At 12,507 feet, Lake Titicaca is the highest navigable lake in the world. Shared by Peru and Bolivia, each claims its most picturesque views. While visiting Peru, I set out to immerse myself in the rural indigenous culture of the small villages on the islands of Lake Titicaca. My experiences were authentic and, in some ways, life-altering. For readers who are seeking an authentic cultural experience, this is where to find it.
Boarding the tiny boat at the dock in Puno, I already doubted the wisdom of my decision. I was apparently the only person over 50 on the boat—well, the BOAT may have been over 50, but that didn’t ease my nerves. We were bound for a two-day tour of three islands. I was just hoping not to end up like Gilligan’s crew.
Our first stop was the floating Uros Islands. This group of about 40 small islands is home to 2,000 people from the Uros tribe, one that pre-dates the Incan civilization. The islands are built exclusively from totora reeds that grow in the lake. The versatile reeds are also used to make their houses and boats as well as serving as medicine and substance.
According to Uros legends, the tribe existed before the sun when the earth was still dark and cold. They were impervious to drowning or being struck by lightning. Disobedience to the universal order and mixing with humans cost them their status as super beings and they scattered, losing their identity, language and customs. They became the Uro-Aymaras and now speak Aymara.
Today the natives survive by fishing, but tourism provides most of their income. Villagers demonstrate their many uses for the reeds as they hawk their handicrafts. I was invited to ride in one of the reed boats as the children serenaded me. Initially, it seemed a bit Disney-esque until I remembered that I was, in fact, walking around on floating islands made entirely of reeds in the middle of a lake in Peru with a tribe that began from super-human beings. Disney can’t do that.
We said goodbye to the Uros tribe with their impossibly cute singing children and boarded the dilapidated boat once more. It chugged and sputtered another three hours further into the lake to reach Amantani Island. Our group would be splitting up on the island to spend the afternoon and night with our host families. Staying in a houseful of strangers didn’t concern me—the possibility of no indoor plumbing did.
I was met at the dock by my host, Gladys. Getting to her home wasn’t easy as we scrambled up steep embankments that left me gasping for air in the high altitude. It was worth the effort when I saw my room with its very own private bathroom. It turns out it was one of the only homes with indoor plumbing in the village. Maybe someone knew I was the oldest in the group and took mercy on me—score one for being over 50!
The afternoon began with a typical lunch of quinoa soup followed by the main course of three types of potatoes (Peru has over 3,000 varieties), carrots and other vegetables. Accompanying the soup were warm loaves of bread baked in a primitive wood-burning stove and coco tea. The lack of a common language made conversation a challenge, but we still managed to communicate.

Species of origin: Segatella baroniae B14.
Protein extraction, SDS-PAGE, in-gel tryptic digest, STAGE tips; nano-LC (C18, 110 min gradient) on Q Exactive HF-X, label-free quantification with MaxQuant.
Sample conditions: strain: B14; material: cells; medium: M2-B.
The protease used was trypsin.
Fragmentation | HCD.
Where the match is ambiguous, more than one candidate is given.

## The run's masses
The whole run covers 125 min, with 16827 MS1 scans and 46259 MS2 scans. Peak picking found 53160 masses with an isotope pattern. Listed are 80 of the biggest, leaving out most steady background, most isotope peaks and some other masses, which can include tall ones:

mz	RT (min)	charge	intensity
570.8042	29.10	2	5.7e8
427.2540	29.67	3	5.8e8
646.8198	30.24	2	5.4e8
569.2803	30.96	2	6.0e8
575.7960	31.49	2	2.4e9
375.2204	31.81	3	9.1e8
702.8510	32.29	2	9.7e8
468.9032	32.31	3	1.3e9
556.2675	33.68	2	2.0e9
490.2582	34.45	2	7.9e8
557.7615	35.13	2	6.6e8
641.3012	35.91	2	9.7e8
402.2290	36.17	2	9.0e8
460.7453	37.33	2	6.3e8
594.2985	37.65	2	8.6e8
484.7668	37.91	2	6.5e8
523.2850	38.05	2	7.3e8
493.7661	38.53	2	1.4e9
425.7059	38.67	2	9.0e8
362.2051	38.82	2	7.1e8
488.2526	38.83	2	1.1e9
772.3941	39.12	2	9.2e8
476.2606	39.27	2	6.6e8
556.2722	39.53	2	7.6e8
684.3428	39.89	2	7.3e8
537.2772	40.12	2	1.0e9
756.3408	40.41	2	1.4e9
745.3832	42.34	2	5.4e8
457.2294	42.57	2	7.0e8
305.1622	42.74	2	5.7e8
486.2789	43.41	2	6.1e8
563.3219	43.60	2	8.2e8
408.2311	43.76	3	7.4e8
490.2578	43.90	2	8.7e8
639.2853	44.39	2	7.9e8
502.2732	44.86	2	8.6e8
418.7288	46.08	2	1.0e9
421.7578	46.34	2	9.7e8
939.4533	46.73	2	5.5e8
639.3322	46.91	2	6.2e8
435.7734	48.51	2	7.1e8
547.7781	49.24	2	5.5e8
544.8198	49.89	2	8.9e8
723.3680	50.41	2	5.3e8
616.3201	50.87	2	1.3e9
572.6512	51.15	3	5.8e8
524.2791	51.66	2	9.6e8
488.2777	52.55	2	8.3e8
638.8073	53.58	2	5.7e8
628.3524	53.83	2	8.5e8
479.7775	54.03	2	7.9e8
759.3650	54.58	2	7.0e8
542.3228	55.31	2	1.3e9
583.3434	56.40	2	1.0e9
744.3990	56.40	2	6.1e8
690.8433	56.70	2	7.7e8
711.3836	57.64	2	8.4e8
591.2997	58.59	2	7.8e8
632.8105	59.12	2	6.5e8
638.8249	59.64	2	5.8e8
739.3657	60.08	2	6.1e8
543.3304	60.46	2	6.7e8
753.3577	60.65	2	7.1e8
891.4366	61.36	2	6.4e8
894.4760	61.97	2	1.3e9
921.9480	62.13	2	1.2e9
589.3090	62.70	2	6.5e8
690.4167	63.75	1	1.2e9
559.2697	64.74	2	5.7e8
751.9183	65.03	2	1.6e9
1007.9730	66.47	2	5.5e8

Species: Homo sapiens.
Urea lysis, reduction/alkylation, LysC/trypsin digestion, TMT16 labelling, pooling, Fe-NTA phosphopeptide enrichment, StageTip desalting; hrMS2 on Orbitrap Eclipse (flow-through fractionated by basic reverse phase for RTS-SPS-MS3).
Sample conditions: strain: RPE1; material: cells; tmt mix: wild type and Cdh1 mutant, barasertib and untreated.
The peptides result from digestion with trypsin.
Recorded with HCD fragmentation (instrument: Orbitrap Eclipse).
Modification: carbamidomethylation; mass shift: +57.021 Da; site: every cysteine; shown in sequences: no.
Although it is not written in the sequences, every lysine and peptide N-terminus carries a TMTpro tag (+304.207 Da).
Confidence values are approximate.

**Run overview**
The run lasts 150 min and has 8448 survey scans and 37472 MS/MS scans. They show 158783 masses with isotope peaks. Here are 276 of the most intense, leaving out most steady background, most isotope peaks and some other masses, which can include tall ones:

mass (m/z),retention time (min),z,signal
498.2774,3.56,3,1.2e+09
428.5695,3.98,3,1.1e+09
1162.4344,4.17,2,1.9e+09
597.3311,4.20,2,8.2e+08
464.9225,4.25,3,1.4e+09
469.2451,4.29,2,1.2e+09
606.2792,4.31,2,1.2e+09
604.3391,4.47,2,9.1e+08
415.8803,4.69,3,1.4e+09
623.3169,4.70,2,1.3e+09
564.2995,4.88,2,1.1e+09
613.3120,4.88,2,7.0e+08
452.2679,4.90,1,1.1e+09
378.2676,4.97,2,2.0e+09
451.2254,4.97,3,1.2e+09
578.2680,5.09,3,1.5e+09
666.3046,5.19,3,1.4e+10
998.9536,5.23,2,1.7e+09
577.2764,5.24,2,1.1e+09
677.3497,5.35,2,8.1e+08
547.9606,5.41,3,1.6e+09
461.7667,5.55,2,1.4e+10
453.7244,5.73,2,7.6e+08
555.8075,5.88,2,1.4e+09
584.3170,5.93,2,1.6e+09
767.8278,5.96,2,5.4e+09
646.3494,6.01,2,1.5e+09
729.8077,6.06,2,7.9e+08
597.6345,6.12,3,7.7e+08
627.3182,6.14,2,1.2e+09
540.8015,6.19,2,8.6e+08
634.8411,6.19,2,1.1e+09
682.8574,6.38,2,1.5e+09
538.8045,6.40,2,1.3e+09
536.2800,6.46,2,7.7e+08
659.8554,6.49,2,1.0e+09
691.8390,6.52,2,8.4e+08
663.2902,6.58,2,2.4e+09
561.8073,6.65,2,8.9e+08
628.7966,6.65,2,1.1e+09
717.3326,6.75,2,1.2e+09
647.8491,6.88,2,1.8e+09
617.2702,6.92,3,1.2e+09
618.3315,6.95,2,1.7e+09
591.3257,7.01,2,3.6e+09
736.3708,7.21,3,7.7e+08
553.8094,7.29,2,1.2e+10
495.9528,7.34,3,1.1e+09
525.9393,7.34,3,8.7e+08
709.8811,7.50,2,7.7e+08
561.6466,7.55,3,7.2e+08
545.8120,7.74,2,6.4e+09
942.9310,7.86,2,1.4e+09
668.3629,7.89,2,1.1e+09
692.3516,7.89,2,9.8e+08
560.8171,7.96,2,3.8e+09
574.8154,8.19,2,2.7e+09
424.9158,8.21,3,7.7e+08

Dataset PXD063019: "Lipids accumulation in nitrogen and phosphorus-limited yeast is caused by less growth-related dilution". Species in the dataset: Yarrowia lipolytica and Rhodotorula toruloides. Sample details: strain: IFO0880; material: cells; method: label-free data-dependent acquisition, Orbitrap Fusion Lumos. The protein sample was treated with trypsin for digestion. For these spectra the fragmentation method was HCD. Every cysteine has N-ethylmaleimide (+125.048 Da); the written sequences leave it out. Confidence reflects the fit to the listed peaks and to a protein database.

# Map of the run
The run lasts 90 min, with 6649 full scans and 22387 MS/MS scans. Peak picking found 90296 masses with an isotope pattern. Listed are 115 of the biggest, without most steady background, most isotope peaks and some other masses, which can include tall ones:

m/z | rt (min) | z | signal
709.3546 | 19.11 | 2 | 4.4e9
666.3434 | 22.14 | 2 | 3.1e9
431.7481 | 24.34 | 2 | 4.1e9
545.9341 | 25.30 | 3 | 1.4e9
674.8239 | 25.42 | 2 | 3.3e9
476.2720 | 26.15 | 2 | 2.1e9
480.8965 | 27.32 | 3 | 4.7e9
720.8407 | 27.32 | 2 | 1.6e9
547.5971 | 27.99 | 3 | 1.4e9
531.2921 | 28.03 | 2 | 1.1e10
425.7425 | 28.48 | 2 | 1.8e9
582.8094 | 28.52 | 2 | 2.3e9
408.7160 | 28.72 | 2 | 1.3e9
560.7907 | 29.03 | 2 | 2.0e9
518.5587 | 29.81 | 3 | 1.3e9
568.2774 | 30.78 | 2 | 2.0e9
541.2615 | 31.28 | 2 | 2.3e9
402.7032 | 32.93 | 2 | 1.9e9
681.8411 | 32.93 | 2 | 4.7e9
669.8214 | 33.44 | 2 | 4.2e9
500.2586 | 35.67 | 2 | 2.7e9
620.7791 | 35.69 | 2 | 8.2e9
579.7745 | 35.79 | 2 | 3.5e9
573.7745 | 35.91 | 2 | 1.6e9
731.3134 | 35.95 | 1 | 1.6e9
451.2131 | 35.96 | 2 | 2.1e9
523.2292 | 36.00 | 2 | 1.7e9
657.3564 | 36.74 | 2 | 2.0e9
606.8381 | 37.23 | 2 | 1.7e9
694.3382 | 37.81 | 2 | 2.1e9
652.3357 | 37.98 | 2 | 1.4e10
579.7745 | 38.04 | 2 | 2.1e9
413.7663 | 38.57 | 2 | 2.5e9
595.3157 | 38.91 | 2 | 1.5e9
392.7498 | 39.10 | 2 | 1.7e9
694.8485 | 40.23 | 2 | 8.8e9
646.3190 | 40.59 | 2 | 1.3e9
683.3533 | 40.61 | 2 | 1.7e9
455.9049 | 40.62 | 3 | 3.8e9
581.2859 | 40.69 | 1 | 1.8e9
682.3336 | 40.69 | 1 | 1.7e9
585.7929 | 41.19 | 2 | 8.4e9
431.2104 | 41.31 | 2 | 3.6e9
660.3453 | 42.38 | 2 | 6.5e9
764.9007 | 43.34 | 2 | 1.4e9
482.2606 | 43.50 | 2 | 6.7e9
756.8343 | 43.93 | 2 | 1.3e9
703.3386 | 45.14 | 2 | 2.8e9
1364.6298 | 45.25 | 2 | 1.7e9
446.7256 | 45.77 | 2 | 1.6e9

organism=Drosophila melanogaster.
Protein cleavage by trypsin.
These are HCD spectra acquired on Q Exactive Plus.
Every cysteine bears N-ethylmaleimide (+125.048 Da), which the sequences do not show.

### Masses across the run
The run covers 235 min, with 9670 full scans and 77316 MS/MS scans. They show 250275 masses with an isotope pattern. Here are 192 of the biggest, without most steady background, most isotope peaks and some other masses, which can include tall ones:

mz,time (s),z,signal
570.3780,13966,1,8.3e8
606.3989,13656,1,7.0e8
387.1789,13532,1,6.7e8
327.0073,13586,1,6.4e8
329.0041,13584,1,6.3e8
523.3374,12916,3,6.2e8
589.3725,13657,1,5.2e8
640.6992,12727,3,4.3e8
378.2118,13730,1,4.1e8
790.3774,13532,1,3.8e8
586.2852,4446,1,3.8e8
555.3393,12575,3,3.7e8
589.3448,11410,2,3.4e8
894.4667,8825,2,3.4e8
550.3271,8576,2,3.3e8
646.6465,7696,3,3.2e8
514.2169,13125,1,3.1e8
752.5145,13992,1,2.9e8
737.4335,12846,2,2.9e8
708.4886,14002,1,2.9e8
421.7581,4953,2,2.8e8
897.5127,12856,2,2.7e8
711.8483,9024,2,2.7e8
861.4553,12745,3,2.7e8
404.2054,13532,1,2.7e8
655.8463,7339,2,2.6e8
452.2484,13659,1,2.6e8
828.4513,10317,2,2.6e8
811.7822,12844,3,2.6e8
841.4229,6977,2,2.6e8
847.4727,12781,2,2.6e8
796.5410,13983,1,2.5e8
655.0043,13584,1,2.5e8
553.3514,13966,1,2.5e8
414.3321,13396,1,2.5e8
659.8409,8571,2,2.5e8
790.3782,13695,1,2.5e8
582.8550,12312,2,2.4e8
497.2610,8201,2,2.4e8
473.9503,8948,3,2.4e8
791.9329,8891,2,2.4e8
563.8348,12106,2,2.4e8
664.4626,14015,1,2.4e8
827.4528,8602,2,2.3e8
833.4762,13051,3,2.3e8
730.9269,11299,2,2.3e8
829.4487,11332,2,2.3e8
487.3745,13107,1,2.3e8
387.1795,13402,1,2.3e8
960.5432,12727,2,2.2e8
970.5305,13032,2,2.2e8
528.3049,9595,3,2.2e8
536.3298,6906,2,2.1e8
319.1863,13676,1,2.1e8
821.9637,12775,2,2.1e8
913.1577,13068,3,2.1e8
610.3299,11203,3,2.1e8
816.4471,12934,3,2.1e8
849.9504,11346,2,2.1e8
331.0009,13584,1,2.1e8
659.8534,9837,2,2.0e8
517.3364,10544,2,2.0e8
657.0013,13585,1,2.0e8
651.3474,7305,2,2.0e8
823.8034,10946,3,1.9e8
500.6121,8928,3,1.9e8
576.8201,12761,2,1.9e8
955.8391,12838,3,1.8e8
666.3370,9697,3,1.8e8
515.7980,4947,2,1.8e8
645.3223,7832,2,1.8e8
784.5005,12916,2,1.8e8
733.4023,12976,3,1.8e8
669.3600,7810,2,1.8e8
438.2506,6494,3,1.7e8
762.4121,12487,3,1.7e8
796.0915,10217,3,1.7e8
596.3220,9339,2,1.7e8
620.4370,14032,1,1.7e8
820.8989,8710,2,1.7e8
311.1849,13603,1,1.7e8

After lunch, I explored the island with a stroll around the Plaza de Armas and nearby pathways. Curious village children, donkeys, horses and sheep accompanied me on my walk. The village men waved from the plaza steps where they were enjoying an evening beer. It was happy hour Amantani style.
As the sun set and darkness crept in, Gladys’ young daughter ran to find me to share her flashlight. Little gestures of kindness from strangers one of the things that makes the homestay experience so special. Admittedly, homestays aren’t for everyone. Don’t expect luxury or even indoor toilets. But if you are up for the adventure, the experience provides a unique opportunity to connect with the local culture, customs and most importantly, people.
Relatively isolated from Peru’s mainland until the 1950s, the villagers of Taquile Island have maintained a powerful notion of community and family. Taquile is known for its knitted and hand-woven textiles and clothing and has earned UNESCO World Heritage status for its traditions. The knitting is done exclusively by the males who begin learning the craft when they are eight years old. Women and girls are responsible for making the yarn and weaving using traditions dating back to early civilizations. Some methods still maintain elements from pre-Inca Andean cultures.
A long narrow trail led up from the boat dock up to the main plaza winding past ancient agricultural terraces and ruins dating back to pre-Inca times. The views of Lake Titicaca below and Bolivia’s mountain ranges in the distance were stunning. As we sat perched on an ancient terrace overlooking the azure waters of Lake Titicaca, a woman in traditional clothing passed beneath us as she herded her sheep. For a few moments, I felt as if I had truly found a place untouched by time.
Have you ever explored the islands of Lake Titicaca?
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Terri Marshall is a New York City based freelance writer whose work includes travel, spirits, and all things chocolate. Terri's work appears in several publications. She has been a featured guest on Peter Greenberg's Worldwide Travel radio program and Denver's KZKO Radio Morning Express show. Terri will not hesitate to go to the source for great chocolate - even if that means hiking through the jungle and picking cacao pods herself.
Happiest when she's globetrotting, Terri has covered destinations all over the United States, Europe, and into Central and South America. Favorite adventures include reindeer driving in Norway and fishing for piranhas in the Amazon jungle of Peru. You can keep up with Terri's adventures on her website www.TrippingwithTerri.com. You can also find her on Facebook, Twitter and Instagram.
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